With the Monsoon session of India’s parliament ending on a bitter note between the ruling Bharatiya Janata Party (BJP) and the opposition Congress Party, the next battleground in Indian politics will be the upcoming Bihar elections in October.
Prime Minister Narendra Modi came under severe attacks in the just-concluded parliamentary session for keeping silent on political impropriety.
Modi’s critics have dented the image of the all-powerful prime minister, who came to power in May last year, promising to put a halt to corruption.
The once-doting media has also become critical of the BJP leader’s silence given that disruptions in parliament are blocking important legislation from passing, including the Goods and Services Tax (GST). The Indian National Congress, which faced a humiliating defeat in the last general election, managed to galvanize the opposition bench despite having few legislators itself.
With the Indian economy not showing the sort of remarkable improvement promised by Modi before coming to power and the failure of the government to initiate radical economic reforms to boost Indian industry, the private sector is also losing faith in the regime.
There is now an open discussion in the Indian media about the real potential of the Modi regime—whether it can deliver on the promises it made before the elections last year.
In just over a year, the credibility of the prime minister has come under question. Questions have arisen about whether the BJP can really deliver on growth. If it doesn’t, the party may have a difficult time lasting through India’s next general election.
In particular, the upcoming elections in Bihar in October may decide the fate of the BJP across much of the country—they will serve as a referendum of sorts on the Modi brand.
The election date remains unclear, but Modi has already made two back-to-back trips to Bihar, all within the span of a week.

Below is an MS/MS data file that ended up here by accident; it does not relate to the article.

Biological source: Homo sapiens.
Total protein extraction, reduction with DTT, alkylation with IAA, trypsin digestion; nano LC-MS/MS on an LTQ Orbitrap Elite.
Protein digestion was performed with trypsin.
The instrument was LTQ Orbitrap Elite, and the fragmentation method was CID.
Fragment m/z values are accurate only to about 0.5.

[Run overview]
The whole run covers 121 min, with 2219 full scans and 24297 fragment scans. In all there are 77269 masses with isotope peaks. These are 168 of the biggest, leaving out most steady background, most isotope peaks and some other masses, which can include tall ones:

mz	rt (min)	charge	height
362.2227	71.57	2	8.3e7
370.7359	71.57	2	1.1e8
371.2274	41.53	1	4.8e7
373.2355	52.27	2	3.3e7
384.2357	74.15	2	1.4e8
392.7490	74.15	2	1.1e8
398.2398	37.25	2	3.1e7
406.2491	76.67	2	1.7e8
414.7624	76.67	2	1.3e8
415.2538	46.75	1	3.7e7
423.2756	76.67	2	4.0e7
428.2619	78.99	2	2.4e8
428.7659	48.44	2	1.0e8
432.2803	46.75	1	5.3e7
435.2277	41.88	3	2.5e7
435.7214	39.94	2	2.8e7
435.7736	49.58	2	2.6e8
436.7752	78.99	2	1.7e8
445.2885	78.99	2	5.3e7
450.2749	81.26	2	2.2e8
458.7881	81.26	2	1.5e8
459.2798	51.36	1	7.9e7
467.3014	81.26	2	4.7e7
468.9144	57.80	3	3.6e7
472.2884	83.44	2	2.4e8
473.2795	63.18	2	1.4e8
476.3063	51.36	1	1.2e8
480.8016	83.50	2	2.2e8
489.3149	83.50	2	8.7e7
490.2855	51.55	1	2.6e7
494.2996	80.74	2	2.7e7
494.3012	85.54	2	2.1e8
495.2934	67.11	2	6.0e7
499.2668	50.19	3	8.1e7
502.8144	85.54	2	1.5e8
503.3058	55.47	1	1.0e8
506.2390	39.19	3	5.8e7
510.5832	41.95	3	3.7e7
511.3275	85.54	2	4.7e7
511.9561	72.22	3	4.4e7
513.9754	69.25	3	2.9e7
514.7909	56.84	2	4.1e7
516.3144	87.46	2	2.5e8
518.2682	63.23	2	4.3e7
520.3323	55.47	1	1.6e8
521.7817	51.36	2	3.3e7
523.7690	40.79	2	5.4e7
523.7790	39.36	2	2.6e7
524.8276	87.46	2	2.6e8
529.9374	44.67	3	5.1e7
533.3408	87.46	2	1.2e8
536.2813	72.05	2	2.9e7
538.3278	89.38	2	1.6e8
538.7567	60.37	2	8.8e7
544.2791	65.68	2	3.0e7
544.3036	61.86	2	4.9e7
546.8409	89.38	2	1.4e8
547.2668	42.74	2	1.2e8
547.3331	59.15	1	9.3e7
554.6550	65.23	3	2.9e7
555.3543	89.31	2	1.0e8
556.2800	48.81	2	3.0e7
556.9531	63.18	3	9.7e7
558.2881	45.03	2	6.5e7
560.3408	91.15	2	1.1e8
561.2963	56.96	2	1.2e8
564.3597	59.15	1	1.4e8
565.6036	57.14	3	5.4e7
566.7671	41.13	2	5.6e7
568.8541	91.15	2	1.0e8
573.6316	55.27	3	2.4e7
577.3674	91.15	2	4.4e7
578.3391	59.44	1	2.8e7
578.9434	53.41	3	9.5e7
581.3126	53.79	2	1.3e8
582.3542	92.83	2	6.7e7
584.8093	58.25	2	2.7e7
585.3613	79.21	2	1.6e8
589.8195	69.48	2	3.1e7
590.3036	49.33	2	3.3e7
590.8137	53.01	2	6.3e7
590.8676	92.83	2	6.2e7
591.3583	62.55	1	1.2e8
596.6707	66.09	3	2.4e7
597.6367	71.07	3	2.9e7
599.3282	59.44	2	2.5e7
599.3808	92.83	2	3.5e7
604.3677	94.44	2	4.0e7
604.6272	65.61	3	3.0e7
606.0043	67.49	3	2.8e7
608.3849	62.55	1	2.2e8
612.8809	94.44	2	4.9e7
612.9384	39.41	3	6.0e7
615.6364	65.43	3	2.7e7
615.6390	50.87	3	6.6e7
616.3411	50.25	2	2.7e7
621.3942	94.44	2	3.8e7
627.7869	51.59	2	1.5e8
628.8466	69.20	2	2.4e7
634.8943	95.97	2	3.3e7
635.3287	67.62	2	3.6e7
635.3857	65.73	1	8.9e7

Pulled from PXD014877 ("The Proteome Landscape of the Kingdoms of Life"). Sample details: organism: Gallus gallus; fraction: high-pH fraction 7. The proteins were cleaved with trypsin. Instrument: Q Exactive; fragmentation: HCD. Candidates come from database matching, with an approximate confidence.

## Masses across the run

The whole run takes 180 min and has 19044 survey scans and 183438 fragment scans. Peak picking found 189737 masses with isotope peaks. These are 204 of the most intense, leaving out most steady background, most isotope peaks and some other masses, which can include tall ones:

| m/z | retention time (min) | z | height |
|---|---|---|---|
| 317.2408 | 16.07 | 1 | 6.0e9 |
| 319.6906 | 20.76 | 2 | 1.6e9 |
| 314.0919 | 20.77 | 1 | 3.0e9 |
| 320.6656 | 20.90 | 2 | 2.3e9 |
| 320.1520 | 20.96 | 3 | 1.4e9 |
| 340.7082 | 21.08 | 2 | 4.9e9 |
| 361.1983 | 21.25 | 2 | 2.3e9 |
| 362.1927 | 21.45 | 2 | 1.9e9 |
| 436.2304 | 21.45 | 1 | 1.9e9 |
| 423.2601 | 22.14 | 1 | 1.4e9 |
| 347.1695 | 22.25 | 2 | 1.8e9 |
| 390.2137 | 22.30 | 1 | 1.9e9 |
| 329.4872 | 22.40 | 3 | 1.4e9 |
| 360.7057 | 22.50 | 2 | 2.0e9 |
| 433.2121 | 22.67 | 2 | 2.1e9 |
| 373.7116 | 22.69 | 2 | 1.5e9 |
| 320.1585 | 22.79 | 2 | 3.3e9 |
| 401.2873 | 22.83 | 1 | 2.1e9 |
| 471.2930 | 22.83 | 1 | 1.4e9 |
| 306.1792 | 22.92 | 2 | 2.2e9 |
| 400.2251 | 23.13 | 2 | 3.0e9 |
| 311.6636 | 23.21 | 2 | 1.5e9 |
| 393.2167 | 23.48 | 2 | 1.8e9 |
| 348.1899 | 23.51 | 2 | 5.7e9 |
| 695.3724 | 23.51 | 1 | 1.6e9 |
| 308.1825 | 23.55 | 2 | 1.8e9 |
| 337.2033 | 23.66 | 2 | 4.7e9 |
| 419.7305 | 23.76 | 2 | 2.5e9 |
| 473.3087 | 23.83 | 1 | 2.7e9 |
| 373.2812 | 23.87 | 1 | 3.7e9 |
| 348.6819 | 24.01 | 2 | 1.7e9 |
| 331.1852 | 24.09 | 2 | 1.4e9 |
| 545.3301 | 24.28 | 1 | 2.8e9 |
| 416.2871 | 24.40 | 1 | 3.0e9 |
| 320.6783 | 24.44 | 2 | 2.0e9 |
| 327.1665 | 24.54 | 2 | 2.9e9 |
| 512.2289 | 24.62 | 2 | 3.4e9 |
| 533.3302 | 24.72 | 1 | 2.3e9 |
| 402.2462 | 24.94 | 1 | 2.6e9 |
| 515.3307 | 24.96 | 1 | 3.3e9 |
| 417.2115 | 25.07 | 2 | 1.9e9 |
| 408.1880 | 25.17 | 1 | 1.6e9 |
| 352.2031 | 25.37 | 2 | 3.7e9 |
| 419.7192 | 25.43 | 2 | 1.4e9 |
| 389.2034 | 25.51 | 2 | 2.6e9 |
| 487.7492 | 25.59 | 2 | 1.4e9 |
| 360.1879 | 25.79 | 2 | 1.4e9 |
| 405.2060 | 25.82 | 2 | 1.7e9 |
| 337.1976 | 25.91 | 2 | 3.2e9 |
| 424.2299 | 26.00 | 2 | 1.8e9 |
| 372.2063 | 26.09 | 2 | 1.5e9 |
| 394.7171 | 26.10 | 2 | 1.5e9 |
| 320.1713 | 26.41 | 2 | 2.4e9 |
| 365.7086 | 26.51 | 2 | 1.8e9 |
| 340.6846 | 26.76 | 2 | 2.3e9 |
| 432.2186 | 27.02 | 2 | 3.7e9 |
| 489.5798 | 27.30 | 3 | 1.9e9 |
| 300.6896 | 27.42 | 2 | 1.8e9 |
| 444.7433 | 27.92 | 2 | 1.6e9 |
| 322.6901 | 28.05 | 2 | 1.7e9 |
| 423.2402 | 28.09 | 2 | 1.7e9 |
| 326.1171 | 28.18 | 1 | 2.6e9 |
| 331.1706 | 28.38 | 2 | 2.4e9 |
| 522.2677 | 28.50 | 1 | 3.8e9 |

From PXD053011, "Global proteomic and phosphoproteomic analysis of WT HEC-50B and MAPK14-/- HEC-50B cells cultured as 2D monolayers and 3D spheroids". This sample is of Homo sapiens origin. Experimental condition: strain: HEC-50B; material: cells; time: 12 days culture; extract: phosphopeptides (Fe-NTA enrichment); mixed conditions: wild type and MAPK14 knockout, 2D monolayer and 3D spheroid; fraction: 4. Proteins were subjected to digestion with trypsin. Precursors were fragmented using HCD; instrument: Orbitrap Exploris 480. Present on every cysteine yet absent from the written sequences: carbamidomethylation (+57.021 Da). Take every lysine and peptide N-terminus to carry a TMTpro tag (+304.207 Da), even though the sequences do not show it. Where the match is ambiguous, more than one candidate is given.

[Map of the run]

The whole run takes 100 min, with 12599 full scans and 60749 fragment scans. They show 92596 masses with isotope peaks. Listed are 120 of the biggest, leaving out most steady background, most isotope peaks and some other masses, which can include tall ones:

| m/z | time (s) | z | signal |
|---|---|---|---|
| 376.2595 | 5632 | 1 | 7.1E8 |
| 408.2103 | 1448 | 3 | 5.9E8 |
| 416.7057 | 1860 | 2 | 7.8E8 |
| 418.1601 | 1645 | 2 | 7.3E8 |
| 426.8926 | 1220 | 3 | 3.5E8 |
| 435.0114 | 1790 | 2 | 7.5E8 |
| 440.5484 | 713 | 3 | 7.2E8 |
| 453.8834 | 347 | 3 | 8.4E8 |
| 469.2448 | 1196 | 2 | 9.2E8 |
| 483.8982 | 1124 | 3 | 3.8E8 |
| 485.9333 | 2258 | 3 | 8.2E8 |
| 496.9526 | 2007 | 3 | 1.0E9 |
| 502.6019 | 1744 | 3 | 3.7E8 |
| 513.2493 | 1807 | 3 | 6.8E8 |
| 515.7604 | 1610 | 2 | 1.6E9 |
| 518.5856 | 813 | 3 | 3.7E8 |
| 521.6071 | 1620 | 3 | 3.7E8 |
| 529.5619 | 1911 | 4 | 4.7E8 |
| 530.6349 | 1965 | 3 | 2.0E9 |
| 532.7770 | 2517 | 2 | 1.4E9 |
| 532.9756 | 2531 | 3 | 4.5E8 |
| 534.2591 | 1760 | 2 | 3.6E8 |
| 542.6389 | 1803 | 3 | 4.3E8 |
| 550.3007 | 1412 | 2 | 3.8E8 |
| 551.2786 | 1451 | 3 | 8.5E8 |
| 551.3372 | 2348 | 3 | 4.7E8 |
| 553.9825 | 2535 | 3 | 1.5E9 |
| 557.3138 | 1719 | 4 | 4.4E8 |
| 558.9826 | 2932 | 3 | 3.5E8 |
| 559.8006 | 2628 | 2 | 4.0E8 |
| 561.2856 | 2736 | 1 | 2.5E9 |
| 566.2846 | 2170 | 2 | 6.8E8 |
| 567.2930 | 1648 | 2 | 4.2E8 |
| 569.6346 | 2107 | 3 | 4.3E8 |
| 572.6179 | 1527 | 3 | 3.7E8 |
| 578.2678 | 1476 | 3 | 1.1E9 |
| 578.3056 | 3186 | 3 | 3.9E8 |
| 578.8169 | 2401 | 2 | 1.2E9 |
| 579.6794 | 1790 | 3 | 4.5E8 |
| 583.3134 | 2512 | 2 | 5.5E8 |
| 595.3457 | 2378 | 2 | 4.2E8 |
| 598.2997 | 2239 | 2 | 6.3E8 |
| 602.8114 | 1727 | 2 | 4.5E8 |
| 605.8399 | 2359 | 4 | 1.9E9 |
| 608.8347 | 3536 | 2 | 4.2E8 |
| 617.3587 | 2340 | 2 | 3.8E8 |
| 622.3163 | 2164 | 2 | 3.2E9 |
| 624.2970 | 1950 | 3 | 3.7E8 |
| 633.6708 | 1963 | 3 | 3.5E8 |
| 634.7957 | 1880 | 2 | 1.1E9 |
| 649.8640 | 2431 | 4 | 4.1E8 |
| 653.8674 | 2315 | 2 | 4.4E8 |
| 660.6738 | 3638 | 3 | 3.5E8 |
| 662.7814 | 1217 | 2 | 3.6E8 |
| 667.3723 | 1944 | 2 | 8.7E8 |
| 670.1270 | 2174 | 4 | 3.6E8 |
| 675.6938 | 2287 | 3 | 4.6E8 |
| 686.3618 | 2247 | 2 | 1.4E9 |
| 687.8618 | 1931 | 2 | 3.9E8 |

Riding on the Modi wave, the eastern Indian state gave the BJP 31 out of 40 parliamentary seats last year. If the trend of the general elections continues the right-wing party should get more than two-thirds of the 243 seats in the local assembly.
However, repeating last May’s performance won’t be easy. A formidable challenge exists now in the form of an alliance between two regional parties—the ruling Janata Dal (United), or JD(U), and the Rashtriya Janata Dal (RJD), backed by the Congress Party. On paper, the alliance looks quite strong. In fact, it may be poised to deal the BJP a humiliating defeat in Bihar.
Predicting election outcomes in Bihar is not easy, however. The challenge for the BJP is to sell its developmental agenda in the state. With little to show for its efforts in New Delhi, Bihari voters may find it difficult to throw their support behind the BJP.
Be it victory or defeat, the Bihar elections will have important implications for the political fortunes of the BJP. If it loses, it will add steam to efforts by the opposition to portray the ruling party as unfit for government. If it wins, it will be a referendum in favor of the prime minister’s development agenda. Additionally, a victory in Bihar may place the BJP well for further forays into the Indian east, including West Bengal and the northeastern states. The stakes could not be higher for the BJP.